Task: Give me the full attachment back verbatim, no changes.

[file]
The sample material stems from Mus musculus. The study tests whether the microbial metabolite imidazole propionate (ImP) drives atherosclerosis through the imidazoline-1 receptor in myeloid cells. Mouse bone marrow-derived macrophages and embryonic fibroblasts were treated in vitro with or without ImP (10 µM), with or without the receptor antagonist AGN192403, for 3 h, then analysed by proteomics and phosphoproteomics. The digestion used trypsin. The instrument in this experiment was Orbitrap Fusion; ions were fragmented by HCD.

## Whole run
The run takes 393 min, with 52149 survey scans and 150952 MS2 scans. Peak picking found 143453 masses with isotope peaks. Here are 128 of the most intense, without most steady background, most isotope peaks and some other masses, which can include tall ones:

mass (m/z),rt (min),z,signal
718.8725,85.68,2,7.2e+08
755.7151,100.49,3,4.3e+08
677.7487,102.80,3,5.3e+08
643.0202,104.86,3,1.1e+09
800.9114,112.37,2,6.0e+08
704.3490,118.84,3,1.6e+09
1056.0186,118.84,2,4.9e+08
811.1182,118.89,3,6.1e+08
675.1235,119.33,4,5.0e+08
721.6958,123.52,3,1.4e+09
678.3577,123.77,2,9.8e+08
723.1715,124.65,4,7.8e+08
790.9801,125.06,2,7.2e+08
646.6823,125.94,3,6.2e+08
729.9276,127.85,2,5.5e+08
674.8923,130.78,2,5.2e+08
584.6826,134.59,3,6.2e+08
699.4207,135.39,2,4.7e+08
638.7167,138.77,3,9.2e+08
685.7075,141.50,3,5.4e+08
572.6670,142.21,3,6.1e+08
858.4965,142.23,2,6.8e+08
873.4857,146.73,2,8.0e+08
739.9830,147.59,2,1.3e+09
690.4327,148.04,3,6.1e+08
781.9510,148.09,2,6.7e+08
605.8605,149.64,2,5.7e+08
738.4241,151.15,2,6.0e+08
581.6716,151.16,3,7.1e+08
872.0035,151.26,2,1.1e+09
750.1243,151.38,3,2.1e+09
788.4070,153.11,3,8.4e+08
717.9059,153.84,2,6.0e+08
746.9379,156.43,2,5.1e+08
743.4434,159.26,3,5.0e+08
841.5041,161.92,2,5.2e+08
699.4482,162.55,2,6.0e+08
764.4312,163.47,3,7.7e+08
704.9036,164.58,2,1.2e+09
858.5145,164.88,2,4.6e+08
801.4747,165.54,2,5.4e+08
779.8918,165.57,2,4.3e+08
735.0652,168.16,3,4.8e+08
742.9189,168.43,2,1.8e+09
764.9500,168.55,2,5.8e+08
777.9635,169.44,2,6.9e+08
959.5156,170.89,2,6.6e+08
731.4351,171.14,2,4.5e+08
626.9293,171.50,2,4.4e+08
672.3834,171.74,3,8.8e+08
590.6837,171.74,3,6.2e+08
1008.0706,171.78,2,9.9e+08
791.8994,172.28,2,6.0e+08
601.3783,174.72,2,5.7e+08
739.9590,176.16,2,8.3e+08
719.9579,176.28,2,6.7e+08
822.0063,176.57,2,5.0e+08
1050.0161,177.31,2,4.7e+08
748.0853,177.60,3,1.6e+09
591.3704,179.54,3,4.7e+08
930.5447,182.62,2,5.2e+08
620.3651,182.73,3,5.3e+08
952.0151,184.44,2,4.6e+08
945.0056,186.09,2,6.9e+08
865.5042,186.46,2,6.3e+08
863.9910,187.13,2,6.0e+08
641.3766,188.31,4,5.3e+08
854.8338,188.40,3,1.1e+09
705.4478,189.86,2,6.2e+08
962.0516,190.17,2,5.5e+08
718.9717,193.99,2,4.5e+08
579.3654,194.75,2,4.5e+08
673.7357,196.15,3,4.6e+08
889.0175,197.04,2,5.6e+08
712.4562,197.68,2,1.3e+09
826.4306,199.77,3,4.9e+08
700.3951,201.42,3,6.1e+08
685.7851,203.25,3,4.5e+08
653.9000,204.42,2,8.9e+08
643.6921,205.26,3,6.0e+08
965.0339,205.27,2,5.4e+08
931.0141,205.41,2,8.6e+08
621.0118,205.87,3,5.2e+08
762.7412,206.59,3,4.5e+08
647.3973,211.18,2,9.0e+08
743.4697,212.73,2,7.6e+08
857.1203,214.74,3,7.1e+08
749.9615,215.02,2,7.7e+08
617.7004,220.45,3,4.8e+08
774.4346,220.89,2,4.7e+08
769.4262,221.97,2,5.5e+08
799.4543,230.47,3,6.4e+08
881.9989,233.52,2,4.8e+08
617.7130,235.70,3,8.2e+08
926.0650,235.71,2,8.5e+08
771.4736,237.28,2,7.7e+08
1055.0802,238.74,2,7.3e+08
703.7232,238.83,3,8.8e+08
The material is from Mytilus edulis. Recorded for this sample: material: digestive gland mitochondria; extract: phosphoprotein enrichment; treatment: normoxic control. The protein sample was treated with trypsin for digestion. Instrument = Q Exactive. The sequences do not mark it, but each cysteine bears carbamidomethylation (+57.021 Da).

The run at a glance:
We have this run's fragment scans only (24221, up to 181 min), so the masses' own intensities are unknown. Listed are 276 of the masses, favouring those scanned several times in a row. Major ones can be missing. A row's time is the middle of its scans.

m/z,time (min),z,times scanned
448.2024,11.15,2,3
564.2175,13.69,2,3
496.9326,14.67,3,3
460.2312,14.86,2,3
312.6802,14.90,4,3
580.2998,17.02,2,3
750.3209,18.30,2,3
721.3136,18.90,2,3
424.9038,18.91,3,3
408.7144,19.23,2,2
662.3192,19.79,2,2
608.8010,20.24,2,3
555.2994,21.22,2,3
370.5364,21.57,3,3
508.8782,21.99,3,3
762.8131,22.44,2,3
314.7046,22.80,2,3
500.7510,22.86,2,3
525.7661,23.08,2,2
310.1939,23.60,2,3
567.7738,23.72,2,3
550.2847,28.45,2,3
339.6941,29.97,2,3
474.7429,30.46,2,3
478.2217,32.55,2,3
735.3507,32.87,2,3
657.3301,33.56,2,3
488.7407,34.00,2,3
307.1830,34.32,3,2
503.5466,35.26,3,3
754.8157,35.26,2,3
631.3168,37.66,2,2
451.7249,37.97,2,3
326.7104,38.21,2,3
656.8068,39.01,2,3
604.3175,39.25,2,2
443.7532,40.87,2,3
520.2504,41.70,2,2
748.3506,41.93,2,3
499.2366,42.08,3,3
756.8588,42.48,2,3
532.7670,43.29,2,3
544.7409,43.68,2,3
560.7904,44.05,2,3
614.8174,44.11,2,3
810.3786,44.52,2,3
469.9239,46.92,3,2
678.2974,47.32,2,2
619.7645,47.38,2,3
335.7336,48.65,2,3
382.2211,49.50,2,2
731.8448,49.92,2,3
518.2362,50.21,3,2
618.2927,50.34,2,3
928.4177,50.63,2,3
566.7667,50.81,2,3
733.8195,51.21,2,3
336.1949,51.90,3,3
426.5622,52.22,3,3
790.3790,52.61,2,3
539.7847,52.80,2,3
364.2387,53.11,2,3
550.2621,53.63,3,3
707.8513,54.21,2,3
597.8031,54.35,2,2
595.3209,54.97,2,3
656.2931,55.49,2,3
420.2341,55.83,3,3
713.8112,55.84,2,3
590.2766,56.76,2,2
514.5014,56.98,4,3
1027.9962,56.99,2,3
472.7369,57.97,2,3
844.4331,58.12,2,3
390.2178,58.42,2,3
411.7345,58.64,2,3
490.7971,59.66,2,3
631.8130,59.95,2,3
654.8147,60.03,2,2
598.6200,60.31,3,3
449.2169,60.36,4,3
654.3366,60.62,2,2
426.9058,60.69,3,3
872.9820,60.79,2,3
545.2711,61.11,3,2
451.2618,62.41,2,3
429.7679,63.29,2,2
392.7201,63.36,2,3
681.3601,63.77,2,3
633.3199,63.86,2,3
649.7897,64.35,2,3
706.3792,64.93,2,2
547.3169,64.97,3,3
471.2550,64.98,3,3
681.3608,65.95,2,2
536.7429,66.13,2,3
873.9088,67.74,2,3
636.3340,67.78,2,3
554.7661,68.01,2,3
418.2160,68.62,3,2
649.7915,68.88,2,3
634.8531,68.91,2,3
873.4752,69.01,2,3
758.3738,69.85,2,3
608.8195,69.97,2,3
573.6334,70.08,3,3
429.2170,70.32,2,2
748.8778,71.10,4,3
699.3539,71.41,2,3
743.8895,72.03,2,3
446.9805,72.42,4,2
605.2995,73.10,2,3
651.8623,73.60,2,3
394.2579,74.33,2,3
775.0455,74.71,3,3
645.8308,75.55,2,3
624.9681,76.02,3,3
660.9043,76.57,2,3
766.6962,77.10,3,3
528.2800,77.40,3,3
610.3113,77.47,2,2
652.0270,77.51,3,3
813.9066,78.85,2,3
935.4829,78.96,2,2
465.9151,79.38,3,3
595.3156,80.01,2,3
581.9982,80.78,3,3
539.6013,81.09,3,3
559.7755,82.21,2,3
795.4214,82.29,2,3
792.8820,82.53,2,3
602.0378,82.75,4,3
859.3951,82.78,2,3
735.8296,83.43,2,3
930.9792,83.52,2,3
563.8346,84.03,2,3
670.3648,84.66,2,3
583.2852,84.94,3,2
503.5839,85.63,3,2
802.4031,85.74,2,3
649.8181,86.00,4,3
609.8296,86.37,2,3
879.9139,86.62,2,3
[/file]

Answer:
The sample material stems from Mus musculus. The study tests whether the microbial metabolite imidazole propionate (ImP) drives atherosclerosis through the imidazoline-1 receptor in myeloid cells. Mouse bone marrow-derived macrophages and embryonic fibroblasts were treated in vitro with or without ImP (10 µM), with or without the receptor antagonist AGN192403, for 3 h, then analysed by proteomics and phosphoproteomics. The digestion used trypsin. The instrument in this experiment was Orbitrap Fusion; ions were fragmented by HCD.

## Whole run
The run takes 393 min, with 52149 survey scans and 150952 MS2 scans. Peak picking found 143453 masses with isotope peaks. Here are 128 of the most intense, without most steady background, most isotope peaks and some other masses, which can include tall ones:

mass (m/z),rt (min),z,signal
718.8725,85.68,2,7.2e+08
755.7151,100.49,3,4.3e+08
677.7487,102.80,3,5.3e+08
643.0202,104.86,3,1.1e+09
800.9114,112.37,2,6.0e+08
704.3490,118.84,3,1.6e+09
1056.0186,118.84,2,4.9e+08
811.1182,118.89,3,6.1e+08
675.1235,119.33,4,5.0e+08
721.6958,123.52,3,1.4e+09
678.3577,123.77,2,9.8e+08
723.1715,124.65,4,7.8e+08
790.9801,125.06,2,7.2e+08
646.6823,125.94,3,6.2e+08
729.9276,127.85,2,5.5e+08
674.8923,130.78,2,5.2e+08
584.6826,134.59,3,6.2e+08
699.4207,135.39,2,4.7e+08
638.7167,138.77,3,9.2e+08
685.7075,141.50,3,5.4e+08
572.6670,142.21,3,6.1e+08
858.4965,142.23,2,6.8e+08
873.4857,146.73,2,8.0e+08
739.9830,147.59,2,1.3e+09
690.4327,148.04,3,6.1e+08
781.9510,148.09,2,6.7e+08
605.8605,149.64,2,5.7e+08
738.4241,151.15,2,6.0e+08
581.6716,151.16,3,7.1e+08
872.0035,151.26,2,1.1e+09
750.1243,151.38,3,2.1e+09
788.4070,153.11,3,8.4e+08
717.9059,153.84,2,6.0e+08
746.9379,156.43,2,5.1e+08
743.4434,159.26,3,5.0e+08
841.5041,161.92,2,5.2e+08
699.4482,162.55,2,6.0e+08
764.4312,163.47,3,7.7e+08
704.9036,164.58,2,1.2e+09
858.5145,164.88,2,4.6e+08
801.4747,165.54,2,5.4e+08
779.8918,165.57,2,4.3e+08
735.0652,168.16,3,4.8e+08
742.9189,168.43,2,1.8e+09
764.9500,168.55,2,5.8e+08
777.9635,169.44,2,6.9e+08
959.5156,170.89,2,6.6e+08
731.4351,171.14,2,4.5e+08
626.9293,171.50,2,4.4e+08
672.3834,171.74,3,8.8e+08
590.6837,171.74,3,6.2e+08
1008.0706,171.78,2,9.9e+08
791.8994,172.28,2,6.0e+08
601.3783,174.72,2,5.7e+08
739.9590,176.16,2,8.3e+08
719.9579,176.28,2,6.7e+08
822.0063,176.57,2,5.0e+08
1050.0161,177.31,2,4.7e+08
748.0853,177.60,3,1.6e+09
591.3704,179.54,3,4.7e+08
930.5447,182.62,2,5.2e+08
620.3651,182.73,3,5.3e+08
952.0151,184.44,2,4.6e+08
945.0056,186.09,2,6.9e+08
865.5042,186.46,2,6.3e+08
863.9910,187.13,2,6.0e+08
641.3766,188.31,4,5.3e+08
854.8338,188.40,3,1.1e+09
705.4478,189.86,2,6.2e+08
962.0516,190.17,2,5.5e+08
718.9717,193.99,2,4.5e+08
579.3654,194.75,2,4.5e+08
673.7357,196.15,3,4.6e+08
889.0175,197.04,2,5.6e+08
712.4562,197.68,2,1.3e+09
826.4306,199.77,3,4.9e+08
700.3951,201.42,3,6.1e+08
685.7851,203.25,3,4.5e+08
653.9000,204.42,2,8.9e+08
643.6921,205.26,3,6.0e+08
965.0339,205.27,2,5.4e+08
931.0141,205.41,2,8.6e+08
621.0118,205.87,3,5.2e+08
762.7412,206.59,3,4.5e+08
647.3973,211.18,2,9.0e+08
743.4697,212.73,2,7.6e+08
857.1203,214.74,3,7.1e+08
749.9615,215.02,2,7.7e+08
617.7004,220.45,3,4.8e+08
774.4346,220.89,2,4.7e+08
769.4262,221.97,2,5.5e+08
799.4543,230.47,3,6.4e+08
881.9989,233.52,2,4.8e+08
617.7130,235.70,3,8.2e+08
926.0650,235.71,2,8.5e+08
771.4736,237.28,2,7.7e+08
1055.0802,238.74,2,7.3e+08
703.7232,238.83,3,8.8e+08
The material is from Mytilus edulis. Recorded for this sample: material: digestive gland mitochondria; extract: phosphoprotein enrichment; treatment: normoxic control. The protein sample was treated with trypsin for digestion. Instrument = Q Exactive. The sequences do not mark it, but each cysteine bears carbamidomethylation (+57.021 Da).

The run at a glance:
We have this run's fragment scans only (24221, up to 181 min), so the masses' own intensities are unknown. Listed are 276 of the masses, favouring those scanned several times in a row. Major ones can be missing. A row's time is the middle of its scans.

m/z,time (min),z,times scanned
448.2024,11.15,2,3
564.2175,13.69,2,3
496.9326,14.67,3,3
460.2312,14.86,2,3
312.6802,14.90,4,3
580.2998,17.02,2,3
750.3209,18.30,2,3
721.3136,18.90,2,3
424.9038,18.91,3,3
408.7144,19.23,2,2
662.3192,19.79,2,2
608.8010,20.24,2,3
555.2994,21.22,2,3
370.5364,21.57,3,3
508.8782,21.99,3,3
762.8131,22.44,2,3
314.7046,22.80,2,3
500.7510,22.86,2,3
525.7661,23.08,2,2
310.1939,23.60,2,3
567.7738,23.72,2,3
550.2847,28.45,2,3
339.6941,29.97,2,3
474.7429,30.46,2,3
478.2217,32.55,2,3
735.3507,32.87,2,3
657.3301,33.56,2,3
488.7407,34.00,2,3
307.1830,34.32,3,2
503.5466,35.26,3,3
754.8157,35.26,2,3
631.3168,37.66,2,2
451.7249,37.97,2,3
326.7104,38.21,2,3
656.8068,39.01,2,3
604.3175,39.25,2,2
443.7532,40.87,2,3
520.2504,41.70,2,2
748.3506,41.93,2,3
499.2366,42.08,3,3
756.8588,42.48,2,3
532.7670,43.29,2,3
544.7409,43.68,2,3
560.7904,44.05,2,3
614.8174,44.11,2,3
810.3786,44.52,2,3
469.9239,46.92,3,2
678.2974,47.32,2,2
619.7645,47.38,2,3
335.7336,48.65,2,3
382.2211,49.50,2,2
731.8448,49.92,2,3
518.2362,50.21,3,2
618.2927,50.34,2,3
928.4177,50.63,2,3
566.7667,50.81,2,3
733.8195,51.21,2,3
336.1949,51.90,3,3
426.5622,52.22,3,3
790.3790,52.61,2,3
539.7847,52.80,2,3
364.2387,53.11,2,3
550.2621,53.63,3,3
707.8513,54.21,2,3
597.8031,54.35,2,2
595.3209,54.97,2,3
656.2931,55.49,2,3
420.2341,55.83,3,3
713.8112,55.84,2,3
590.2766,56.76,2,2
514.5014,56.98,4,3
1027.9962,56.99,2,3
472.7369,57.97,2,3
844.4331,58.12,2,3
390.2178,58.42,2,3
411.7345,58.64,2,3
490.7971,59.66,2,3
631.8130,59.95,2,3
654.8147,60.03,2,2
598.6200,60.31,3,3
449.2169,60.36,4,3
654.3366,60.62,2,2
426.9058,60.69,3,3
872.9820,60.79,2,3
545.2711,61.11,3,2
451.2618,62.41,2,3
429.7679,63.29,2,2
392.7201,63.36,2,3
681.3601,63.77,2,3
633.3199,63.86,2,3
649.7897,64.35,2,3
706.3792,64.93,2,2
547.3169,64.97,3,3
471.2550,64.98,3,3
681.3608,65.95,2,2
536.7429,66.13,2,3
873.9088,67.74,2,3
636.3340,67.78,2,3
554.7661,68.01,2,3
418.2160,68.62,3,2
649.7915,68.88,2,3
634.8531,68.91,2,3
873.4752,69.01,2,3
758.3738,69.85,2,3
608.8195,69.97,2,3
573.6334,70.08,3,3
429.2170,70.32,2,2
748.8778,71.10,4,3
699.3539,71.41,2,3
743.8895,72.03,2,3
446.9805,72.42,4,2
605.2995,73.10,2,3
651.8623,73.60,2,3
394.2579,74.33,2,3
775.0455,74.71,3,3
645.8308,75.55,2,3
624.9681,76.02,3,3
660.9043,76.57,2,3
766.6962,77.10,3,3
528.2800,77.40,3,3
610.3113,77.47,2,2
652.0270,77.51,3,3
813.9066,78.85,2,3
935.4829,78.96,2,2
465.9151,79.38,3,3
595.3156,80.01,2,3
581.9982,80.78,3,3
539.6013,81.09,3,3
559.7755,82.21,2,3
795.4214,82.29,2,3
792.8820,82.53,2,3
602.0378,82.75,4,3
859.3951,82.78,2,3
735.8296,83.43,2,3
930.9792,83.52,2,3
563.8346,84.03,2,3
670.3648,84.66,2,3
583.2852,84.94,3,2
503.5839,85.63,3,2
802.4031,85.74,2,3
649.8181,86.00,4,3
609.8296,86.37,2,3
879.9139,86.62,2,3